Persistently one of the most fierce topics to be debated in Great Britain is fashion. Not necessarily as you might think to do with what Lady Gaga has slaughtered to cover her body or the lack of what Miley Cyrus does to cover hers, but rather the controversy revolves around what everyday people should be allowed to wear. Our heated dialogue over what is considered to be fashion faux-pas has evolved from celebrity scrutiny to shrill shock over what our fellow, ordinary citizens are donning. And I love it.
Often was the cry that America's questionable export of celebrity culture is rotting our children's minds, but as recent stories suggest, our young mind's are far from mimicking the folly of our close friends across the pond. Instead we are now of an age where what shocks and appalls us are what our contemporaries think of current affairs. The two ladies that successfully won a halloween costume competition dressed as both the Twin Towers springs to mind.
The resulting fallout of the ill-advised Twin Tower debacle is quite evidently damming of the two ladies and their decision to seemingly mock a grave tragedy. But as it stands their willingness and ability to engage in such an activity speaks volumes of the trust we place in one another as individuals in a liberal democracy. Pride in oneself is a celebrated virtue that even the likes of Russell Brand are willing to recognise so when some deem it appropriate to behave in a certain fashion it is good that they do so. Not necessarily because what they are doing is innately good, but rather because of their public display of shocking stupidity everyone benefits.
The benefits of which being that we are able to condemn them to the extent that they realise their ill-judgement; that they will emerge from this situation better human beings; that we have all been shocked to the extent that we speak up on what we value as a society. In the stunning display of ignorant fun these two witless ladies have allowed all to engage in a bit of democracy, developing a quick and unilateral ideal of what consideration and compassion should look like. In this case not dressing up as the Twin Towers.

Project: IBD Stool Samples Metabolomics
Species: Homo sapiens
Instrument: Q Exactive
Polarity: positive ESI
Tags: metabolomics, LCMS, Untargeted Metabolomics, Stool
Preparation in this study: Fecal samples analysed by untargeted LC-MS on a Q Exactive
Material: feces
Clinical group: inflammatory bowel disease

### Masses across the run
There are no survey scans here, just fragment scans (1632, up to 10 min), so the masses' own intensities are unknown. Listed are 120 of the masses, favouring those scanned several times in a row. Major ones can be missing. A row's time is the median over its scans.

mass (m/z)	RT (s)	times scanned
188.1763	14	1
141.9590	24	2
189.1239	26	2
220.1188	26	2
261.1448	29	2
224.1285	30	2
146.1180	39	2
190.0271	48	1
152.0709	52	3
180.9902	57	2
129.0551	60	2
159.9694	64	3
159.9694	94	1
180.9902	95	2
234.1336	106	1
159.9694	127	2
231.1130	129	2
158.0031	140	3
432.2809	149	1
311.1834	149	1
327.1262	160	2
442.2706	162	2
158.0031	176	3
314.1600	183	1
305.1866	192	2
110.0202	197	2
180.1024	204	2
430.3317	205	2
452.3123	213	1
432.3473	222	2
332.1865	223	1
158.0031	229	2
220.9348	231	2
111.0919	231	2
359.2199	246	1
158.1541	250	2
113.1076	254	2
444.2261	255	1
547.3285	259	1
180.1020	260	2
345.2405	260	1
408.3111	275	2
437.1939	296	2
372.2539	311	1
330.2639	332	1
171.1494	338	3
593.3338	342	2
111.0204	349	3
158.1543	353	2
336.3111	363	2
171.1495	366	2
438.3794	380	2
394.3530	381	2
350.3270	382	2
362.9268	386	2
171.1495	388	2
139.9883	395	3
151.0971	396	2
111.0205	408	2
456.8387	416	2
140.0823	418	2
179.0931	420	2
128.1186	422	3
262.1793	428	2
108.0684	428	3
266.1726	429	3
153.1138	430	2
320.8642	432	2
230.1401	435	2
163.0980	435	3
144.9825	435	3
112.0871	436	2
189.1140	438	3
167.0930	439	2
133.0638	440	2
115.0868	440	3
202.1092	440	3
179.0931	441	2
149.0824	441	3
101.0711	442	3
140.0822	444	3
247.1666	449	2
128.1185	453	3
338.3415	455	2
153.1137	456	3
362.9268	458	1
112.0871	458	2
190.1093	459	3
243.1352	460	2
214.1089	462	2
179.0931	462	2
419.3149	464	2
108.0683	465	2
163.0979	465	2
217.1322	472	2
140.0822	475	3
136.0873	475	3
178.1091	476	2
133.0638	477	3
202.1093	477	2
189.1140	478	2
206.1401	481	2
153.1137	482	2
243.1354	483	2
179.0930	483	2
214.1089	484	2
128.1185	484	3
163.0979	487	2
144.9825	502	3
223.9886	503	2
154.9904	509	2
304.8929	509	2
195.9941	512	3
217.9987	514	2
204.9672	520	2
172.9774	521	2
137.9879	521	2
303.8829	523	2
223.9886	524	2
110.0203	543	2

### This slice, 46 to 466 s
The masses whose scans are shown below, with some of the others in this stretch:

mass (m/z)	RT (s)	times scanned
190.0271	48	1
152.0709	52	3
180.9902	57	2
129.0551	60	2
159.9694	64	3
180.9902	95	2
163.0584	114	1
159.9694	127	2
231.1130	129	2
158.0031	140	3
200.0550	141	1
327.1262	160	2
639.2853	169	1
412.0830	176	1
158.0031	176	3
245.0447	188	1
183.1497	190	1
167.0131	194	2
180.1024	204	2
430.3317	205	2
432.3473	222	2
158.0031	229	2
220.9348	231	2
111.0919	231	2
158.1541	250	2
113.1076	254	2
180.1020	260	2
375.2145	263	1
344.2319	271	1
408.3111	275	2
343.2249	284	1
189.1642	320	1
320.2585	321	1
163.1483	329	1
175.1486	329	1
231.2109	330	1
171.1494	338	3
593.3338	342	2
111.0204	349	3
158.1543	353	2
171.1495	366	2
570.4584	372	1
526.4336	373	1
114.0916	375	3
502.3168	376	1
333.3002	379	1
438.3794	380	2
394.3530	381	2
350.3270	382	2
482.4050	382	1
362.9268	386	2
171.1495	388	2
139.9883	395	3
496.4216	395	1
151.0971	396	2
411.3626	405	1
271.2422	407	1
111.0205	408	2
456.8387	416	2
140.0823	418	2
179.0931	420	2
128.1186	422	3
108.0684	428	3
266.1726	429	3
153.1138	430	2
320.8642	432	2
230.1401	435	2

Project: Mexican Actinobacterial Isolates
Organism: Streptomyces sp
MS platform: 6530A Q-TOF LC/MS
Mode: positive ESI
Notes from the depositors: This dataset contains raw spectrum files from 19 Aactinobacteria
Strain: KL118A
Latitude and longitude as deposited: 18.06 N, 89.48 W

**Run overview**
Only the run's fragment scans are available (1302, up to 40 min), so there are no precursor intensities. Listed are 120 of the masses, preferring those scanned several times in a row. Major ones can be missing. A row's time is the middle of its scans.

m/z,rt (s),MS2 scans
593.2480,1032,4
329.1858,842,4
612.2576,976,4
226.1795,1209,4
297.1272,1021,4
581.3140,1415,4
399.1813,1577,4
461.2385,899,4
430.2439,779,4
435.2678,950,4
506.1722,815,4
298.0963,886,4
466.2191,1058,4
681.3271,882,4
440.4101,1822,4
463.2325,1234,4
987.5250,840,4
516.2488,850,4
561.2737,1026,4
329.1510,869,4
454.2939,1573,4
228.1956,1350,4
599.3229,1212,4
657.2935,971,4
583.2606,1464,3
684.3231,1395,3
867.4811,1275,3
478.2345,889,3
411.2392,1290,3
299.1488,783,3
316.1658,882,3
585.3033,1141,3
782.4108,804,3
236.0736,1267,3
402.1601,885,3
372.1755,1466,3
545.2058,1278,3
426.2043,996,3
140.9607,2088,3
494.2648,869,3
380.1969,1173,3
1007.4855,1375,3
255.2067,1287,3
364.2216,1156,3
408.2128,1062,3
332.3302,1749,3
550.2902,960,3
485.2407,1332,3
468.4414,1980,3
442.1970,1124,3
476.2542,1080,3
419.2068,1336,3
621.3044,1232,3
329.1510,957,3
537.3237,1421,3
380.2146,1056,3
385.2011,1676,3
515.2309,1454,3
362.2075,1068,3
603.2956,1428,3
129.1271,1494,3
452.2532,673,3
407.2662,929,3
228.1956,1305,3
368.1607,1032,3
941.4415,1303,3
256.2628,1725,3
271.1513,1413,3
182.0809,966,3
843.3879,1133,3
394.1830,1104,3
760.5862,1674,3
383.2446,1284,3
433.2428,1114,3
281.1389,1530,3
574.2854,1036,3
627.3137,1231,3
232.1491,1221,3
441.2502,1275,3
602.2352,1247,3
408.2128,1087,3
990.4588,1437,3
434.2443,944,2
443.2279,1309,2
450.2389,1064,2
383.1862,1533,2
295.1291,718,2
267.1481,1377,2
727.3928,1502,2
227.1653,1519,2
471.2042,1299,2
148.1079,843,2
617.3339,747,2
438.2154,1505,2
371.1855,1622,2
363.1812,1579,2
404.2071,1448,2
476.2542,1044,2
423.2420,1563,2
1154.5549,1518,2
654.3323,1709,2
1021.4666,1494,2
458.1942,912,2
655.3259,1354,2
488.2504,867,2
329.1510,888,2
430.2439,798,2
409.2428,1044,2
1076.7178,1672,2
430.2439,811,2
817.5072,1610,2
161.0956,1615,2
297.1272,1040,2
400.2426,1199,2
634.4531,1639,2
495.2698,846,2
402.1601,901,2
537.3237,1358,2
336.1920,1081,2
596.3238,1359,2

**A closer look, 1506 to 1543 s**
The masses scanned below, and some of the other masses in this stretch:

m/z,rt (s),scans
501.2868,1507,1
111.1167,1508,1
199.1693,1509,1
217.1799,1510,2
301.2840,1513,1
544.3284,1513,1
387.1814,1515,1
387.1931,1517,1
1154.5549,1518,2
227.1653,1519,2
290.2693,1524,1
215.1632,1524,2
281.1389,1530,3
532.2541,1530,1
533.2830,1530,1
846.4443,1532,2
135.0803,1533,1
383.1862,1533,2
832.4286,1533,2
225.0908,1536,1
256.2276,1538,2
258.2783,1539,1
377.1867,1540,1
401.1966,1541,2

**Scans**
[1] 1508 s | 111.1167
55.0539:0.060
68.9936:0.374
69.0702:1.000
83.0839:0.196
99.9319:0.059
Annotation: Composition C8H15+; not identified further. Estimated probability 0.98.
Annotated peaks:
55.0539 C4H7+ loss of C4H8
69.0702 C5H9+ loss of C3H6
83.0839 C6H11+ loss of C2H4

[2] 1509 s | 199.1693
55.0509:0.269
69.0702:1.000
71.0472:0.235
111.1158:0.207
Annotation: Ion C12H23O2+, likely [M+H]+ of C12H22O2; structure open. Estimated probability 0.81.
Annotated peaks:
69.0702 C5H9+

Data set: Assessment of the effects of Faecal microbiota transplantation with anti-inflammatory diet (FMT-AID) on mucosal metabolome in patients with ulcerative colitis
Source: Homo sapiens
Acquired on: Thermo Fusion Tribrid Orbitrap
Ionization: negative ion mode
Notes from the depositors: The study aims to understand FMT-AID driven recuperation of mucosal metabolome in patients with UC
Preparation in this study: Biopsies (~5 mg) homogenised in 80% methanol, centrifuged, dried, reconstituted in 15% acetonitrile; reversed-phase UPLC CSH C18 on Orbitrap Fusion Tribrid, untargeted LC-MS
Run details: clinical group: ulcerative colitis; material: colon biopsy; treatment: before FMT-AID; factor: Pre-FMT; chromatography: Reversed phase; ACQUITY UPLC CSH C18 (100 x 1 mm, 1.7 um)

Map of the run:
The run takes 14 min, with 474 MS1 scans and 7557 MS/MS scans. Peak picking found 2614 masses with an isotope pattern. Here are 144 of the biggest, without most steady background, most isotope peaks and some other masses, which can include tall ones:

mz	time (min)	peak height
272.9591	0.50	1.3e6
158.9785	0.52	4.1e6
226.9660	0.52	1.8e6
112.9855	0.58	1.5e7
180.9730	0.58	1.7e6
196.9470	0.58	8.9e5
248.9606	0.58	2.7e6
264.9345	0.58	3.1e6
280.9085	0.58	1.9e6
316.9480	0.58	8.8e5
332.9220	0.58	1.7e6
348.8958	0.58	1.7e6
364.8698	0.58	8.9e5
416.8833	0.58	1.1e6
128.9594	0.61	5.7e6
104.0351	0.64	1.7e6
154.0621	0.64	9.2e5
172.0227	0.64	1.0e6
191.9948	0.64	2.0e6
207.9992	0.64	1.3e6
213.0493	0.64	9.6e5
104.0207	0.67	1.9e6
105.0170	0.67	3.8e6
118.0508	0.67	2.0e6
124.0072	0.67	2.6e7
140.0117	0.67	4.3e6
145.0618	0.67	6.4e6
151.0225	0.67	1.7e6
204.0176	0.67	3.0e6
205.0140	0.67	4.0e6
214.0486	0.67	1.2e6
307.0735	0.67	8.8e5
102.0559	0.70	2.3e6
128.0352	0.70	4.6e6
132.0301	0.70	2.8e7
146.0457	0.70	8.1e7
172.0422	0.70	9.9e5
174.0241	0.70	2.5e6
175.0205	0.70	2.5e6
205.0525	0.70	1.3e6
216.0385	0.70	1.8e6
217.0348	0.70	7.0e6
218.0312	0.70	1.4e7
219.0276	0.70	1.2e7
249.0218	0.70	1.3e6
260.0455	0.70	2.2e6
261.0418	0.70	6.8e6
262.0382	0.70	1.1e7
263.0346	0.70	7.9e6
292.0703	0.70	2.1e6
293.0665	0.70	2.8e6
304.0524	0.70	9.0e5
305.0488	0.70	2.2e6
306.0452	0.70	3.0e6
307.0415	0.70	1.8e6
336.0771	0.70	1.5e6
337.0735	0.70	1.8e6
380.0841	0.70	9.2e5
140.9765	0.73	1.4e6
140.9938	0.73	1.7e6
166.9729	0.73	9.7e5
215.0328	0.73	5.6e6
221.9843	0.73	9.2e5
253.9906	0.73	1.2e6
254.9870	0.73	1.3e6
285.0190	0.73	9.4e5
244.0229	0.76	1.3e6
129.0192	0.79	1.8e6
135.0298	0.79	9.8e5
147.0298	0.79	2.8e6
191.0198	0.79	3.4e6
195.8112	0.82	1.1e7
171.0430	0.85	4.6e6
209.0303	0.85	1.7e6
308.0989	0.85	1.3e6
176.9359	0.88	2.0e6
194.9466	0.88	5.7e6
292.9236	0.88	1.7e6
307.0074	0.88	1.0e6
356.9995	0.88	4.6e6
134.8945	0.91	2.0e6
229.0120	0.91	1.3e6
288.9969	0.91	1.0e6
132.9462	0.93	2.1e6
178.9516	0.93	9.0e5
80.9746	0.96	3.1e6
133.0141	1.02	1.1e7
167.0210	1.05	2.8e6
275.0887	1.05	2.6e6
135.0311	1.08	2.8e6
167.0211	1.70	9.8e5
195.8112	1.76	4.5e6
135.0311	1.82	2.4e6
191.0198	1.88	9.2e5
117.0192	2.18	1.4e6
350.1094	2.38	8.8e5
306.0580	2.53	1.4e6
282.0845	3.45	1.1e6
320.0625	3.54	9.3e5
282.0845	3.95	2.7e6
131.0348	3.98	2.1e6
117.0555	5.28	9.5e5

As the dust begins to settle on this particular issue we will all take a sigh of relief as we recline back in front of the monitor scouring the internet for the next bout of stupidity. For we will be content with the knowledge that we have just helped two young ladies become aware of their actions as individuals, which will aid them in their future lives and consequently ours.
One of the most commendable characteristics of Great Britain is its ability to learn from its mistakes. Armed with a diverse and uncompromising free press, and a vibrant online social networking community there is an effortless war waging everyday to encourage people to become self-aware of their possible impact on the world. Whether it be a troll hurling insults at Piers Morgan or a young lady dressing up as a Twin Tower, the fallout of each of these events push us towards a better tomorrow. In the never dying light of modern technology, no bad deed goes unnoticed.
As we go from day to day yelling at one another over what is acceptable to wear and what is acceptable to say we engage in an invaluable part of our society. To have ourselves heard does not always have to mean by the government or by a bureaucratic state, it can just mean being heard by those we're talking to; the people who have betrayed common sense. These mistakes should not be left to people in power to rectify, it must be down to everyone else as they are more affected and effective. When we battle stupidity we make our society a better place to live in. In this sense, we need stupid people like the young ladies who wore the Twin Tower costumes. We need them because it allows us to remind ourselves what it means to be members of a community and society, and helps us to evolve our understanding of what it is to be individuals.
Be shocked by people's silly costumes and outdated beliefs but applaud their willingness to project themselves. For if they did not then we would not be able to help them change for the better and therefore contribute to society. If we lived in a society where people were too scared to express their stupidity, then that would be a stupid society to live in.